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"I wanted a home," he replied in a gentle voice. "Just somewhere I could stay without having to look over my shoulder all the time."

"What else?" she asked, curiously.

"I wanted a wife," he said, half under his breath. "Someone who belonged to just me."

The kitchen was silent for a moment, as Jake paused.

"Do you know what your Mom told me when they gave their consent?" he asked. "She said you were mine."

"Did she?" smiled Abby, with some amusement. "That sounds like Mom."

Abby didn't notice the hurt look in Jake's eyes as she gathered the dishes and put them into the sink.

"I can do that," he offered, taking the washcloth from her hand. "You made the meal, so let me do the dishes."

Abby sat back down and finished her glass of orange juice.

"Jake, my parents want you to know that if you need help, financial or otherwise, that they'll be more than happy to help," she said, relating their message.

"Why would they say that?" asked Jake, puzzled by this generosity.

"You're a part of the family now," she reminded him. "A family looks after each other."

This might not be a novel concept to you or me, but to Jake, who had never had much of a family, it was something he didn't take for granted. He hadn't expected Mr. or Mrs. Johannes to do very much for him, because no one had EVER done much for him, unless it was because they intended to use him, later on. However, Abby's parents didn't seem like that kind of people to him. Thoughtfully, Jake added dish soap and ran hot water into the sink, creating small mountains of soapy bubbles.

"They don't think I can take care of you," he concluded with a sigh.

Abby fought back the temptation to laugh. In her opinion, Jake could hardly take care of himself, let alone her.

"No," she disagreed. "I think they're afraid you won't be able to find a winter job. Since your job at the marina is seasonal, you'll be out of work at the end of fall. If you don't find another job, you'll be in danger of breaking your parole, and could be sent back to prison."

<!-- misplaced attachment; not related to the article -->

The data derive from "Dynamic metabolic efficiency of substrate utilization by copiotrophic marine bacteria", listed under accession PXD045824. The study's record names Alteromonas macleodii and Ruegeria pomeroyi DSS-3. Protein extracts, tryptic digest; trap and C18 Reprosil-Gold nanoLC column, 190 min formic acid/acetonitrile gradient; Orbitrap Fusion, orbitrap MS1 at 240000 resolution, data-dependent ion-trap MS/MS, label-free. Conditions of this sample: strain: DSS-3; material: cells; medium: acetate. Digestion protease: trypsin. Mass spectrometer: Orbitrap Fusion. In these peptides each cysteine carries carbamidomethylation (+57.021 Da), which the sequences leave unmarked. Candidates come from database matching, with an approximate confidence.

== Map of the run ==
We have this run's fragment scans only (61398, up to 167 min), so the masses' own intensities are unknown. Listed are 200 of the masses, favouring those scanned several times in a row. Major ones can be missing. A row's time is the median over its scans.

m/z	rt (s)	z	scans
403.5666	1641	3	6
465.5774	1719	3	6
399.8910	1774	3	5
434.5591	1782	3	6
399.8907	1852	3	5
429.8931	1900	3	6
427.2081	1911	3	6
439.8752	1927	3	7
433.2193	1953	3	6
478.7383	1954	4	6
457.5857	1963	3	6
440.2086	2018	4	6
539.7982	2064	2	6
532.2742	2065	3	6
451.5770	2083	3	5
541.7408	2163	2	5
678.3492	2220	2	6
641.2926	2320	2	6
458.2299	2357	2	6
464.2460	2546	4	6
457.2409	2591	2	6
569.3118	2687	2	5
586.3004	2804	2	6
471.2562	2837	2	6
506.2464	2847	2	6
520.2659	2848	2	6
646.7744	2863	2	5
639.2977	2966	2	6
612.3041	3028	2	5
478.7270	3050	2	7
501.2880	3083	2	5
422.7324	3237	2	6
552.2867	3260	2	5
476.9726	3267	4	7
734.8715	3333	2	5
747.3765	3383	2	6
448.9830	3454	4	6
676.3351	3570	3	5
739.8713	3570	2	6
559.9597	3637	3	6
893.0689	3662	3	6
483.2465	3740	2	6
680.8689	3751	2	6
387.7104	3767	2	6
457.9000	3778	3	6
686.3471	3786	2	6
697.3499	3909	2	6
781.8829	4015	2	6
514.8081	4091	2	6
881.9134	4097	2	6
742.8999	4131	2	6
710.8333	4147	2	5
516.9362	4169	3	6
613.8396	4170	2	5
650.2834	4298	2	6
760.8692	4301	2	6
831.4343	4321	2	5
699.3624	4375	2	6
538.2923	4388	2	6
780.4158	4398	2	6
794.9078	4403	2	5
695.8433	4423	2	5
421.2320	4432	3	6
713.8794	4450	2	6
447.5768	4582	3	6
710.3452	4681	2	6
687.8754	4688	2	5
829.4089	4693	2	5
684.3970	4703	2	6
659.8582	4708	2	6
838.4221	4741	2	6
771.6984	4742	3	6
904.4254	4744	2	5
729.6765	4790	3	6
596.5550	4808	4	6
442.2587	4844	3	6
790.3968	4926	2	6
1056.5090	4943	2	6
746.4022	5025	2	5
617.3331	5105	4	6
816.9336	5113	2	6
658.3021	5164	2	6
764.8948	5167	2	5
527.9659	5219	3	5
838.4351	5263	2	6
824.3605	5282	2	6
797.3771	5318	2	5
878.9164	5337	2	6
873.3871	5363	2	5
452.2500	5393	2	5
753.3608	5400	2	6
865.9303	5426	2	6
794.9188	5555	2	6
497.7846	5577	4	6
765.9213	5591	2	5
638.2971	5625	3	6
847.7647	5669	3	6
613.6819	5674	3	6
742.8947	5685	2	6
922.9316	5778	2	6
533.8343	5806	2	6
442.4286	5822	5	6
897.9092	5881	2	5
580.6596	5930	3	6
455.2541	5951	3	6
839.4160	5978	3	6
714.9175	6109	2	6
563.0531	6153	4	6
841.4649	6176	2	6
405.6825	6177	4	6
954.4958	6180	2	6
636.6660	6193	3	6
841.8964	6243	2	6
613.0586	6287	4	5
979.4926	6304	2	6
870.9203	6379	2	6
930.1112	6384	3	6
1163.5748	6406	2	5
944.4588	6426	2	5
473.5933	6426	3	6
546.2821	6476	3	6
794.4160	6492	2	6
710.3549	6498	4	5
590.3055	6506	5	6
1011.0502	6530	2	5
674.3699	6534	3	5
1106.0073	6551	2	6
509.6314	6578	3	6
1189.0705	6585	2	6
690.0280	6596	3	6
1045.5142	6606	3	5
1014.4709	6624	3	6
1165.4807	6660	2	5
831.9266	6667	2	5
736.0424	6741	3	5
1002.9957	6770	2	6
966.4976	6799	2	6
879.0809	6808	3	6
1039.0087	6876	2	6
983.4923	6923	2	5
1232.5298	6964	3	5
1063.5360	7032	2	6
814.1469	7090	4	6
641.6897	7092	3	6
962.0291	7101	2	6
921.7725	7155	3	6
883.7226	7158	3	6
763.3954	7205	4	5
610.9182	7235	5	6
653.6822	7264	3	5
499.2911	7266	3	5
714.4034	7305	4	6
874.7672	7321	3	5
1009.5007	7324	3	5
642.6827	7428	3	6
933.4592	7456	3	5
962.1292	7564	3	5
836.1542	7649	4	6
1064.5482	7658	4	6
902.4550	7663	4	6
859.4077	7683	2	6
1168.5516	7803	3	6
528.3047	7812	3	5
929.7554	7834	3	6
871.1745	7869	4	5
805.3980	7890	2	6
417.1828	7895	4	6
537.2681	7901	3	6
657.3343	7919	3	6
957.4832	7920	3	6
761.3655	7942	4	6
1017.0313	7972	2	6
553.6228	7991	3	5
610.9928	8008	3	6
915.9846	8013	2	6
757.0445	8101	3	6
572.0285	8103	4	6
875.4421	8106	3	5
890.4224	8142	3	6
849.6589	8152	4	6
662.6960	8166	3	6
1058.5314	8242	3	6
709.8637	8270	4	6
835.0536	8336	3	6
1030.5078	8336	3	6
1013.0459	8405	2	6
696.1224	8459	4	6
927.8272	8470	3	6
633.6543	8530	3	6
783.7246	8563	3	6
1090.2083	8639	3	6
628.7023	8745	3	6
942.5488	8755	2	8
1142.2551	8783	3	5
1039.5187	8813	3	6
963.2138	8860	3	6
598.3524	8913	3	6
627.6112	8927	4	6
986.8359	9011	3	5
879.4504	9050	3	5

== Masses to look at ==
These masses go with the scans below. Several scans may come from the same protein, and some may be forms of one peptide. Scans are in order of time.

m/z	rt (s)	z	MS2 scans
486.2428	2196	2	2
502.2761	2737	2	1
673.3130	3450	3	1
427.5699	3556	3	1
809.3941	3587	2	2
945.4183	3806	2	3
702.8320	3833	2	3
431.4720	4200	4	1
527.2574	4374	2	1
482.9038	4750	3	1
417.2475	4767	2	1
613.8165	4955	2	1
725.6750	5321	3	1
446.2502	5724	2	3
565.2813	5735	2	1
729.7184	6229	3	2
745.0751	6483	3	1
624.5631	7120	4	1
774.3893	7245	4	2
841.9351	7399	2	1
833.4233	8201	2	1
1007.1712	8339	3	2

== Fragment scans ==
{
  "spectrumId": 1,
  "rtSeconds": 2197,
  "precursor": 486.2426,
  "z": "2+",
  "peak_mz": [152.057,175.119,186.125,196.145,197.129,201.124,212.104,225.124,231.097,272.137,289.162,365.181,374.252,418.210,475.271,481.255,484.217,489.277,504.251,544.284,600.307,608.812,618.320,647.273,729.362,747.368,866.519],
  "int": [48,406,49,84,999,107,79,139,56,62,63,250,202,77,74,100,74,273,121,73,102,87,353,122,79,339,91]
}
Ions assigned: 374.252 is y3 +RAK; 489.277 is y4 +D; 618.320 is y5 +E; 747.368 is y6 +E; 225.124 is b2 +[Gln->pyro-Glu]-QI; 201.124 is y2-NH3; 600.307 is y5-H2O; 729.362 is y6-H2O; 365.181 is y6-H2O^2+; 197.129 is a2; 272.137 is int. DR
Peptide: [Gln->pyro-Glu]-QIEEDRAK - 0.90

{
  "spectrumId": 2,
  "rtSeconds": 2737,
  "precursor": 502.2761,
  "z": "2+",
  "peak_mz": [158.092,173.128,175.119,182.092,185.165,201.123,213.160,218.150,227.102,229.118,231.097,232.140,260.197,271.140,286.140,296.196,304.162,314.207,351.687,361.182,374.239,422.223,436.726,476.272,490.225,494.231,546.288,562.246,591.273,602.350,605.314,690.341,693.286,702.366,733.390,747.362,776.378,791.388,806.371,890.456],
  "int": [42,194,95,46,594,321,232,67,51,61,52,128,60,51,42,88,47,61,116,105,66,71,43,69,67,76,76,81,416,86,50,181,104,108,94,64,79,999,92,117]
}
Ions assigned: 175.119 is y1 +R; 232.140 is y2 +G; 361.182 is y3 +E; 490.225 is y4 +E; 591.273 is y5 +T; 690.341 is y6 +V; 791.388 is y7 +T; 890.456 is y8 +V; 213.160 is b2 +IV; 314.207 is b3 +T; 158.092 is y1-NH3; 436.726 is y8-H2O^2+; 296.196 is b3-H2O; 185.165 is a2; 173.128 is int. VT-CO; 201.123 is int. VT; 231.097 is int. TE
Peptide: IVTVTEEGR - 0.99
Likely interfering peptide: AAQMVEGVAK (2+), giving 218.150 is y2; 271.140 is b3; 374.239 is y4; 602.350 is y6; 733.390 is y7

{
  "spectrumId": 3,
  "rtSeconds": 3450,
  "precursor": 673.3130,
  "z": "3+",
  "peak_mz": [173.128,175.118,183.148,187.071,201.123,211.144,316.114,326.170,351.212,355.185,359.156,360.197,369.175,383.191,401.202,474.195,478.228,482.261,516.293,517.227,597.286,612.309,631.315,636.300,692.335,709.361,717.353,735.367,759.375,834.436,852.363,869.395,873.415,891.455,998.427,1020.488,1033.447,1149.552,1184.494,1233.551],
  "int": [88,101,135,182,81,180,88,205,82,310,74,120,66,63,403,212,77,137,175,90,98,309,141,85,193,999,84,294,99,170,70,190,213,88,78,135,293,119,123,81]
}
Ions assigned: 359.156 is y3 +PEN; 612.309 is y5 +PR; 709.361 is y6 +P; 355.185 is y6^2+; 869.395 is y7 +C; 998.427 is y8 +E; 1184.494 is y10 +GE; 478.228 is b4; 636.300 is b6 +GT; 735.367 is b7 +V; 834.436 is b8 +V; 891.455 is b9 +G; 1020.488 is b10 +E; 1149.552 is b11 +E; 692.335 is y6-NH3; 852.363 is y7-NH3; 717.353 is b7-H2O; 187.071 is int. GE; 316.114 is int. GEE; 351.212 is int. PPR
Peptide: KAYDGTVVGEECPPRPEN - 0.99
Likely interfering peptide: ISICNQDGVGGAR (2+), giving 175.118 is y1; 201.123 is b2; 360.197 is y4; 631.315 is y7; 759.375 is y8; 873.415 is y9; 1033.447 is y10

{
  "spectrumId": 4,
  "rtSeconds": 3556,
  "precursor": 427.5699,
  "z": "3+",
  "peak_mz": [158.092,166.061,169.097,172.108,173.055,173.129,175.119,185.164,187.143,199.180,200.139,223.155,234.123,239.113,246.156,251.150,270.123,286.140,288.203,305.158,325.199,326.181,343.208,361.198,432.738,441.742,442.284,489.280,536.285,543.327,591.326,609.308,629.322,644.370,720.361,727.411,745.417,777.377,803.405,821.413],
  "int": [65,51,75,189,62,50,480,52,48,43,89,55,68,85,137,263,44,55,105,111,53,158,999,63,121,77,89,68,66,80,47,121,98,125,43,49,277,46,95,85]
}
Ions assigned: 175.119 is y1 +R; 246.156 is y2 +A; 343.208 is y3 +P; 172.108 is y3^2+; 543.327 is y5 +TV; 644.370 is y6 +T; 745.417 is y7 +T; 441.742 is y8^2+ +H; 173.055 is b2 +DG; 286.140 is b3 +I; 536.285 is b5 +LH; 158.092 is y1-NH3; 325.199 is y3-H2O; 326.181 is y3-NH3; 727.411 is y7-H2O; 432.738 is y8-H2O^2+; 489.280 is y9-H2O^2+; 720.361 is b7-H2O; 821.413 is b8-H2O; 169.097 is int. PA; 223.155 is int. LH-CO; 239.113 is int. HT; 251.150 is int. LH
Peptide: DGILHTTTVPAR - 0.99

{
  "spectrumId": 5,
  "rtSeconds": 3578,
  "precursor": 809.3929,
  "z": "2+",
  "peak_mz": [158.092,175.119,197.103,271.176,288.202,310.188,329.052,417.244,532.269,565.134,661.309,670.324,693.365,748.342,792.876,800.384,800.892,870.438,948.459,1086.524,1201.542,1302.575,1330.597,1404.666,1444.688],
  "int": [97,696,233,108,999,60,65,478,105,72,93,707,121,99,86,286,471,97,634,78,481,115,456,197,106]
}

Jake hadn't considered that possibility before. He had been so elated to get the job at the marina in the first place, that the thought that it was only temporary, had escaped him completely. Each day was so much of a concentrated effort on Jake's part to hold on, that planning for the future was often beyond him. As the horror of being sent back to prison gripped him, the glass cup he had been drying, slipped from his hand and shattered onto the kitchen floor. With a cry of dismay, Jake bent down and rapidly began to gather the shards of glass with his bare hands.

Before Abby had a chance to warn him, Jake pulled his hand back, wincing in pain. In his haste to right the accident, he had cut himself on the razor sharp glass.

"You're bleeding," Abby said, trying to remain calm, for she remembered Jake's reaction to the last time he was confronted with blood.

Thinking quick, she grabbed his hand, and placed it under the running water of the faucet. At the sight of the red blood, Jake began to grow weak.

"It looks worse than it is," she comforted him. "It's only a small cut."

But, it wasn't the cut, or the pain that weakened Jake's knees. It was the memory of seeing his father sprawled on the ground, and the blood that pooled around his body as he lay there dying. Jake clenched his jaw as the mental picture of that day flooded his mind.

"Hey!" called Abby, moving in front of Jake, so she could make eye contact with him. "Start counting backwards from one hundred."

Slowly, he began to move his lips, "ninety-nine, ninety-eight..." and so on. As he counted, Abby went to the medicine cupboard in the bathroom, and retrieved the antiseptic that Izumi had left for their tenant.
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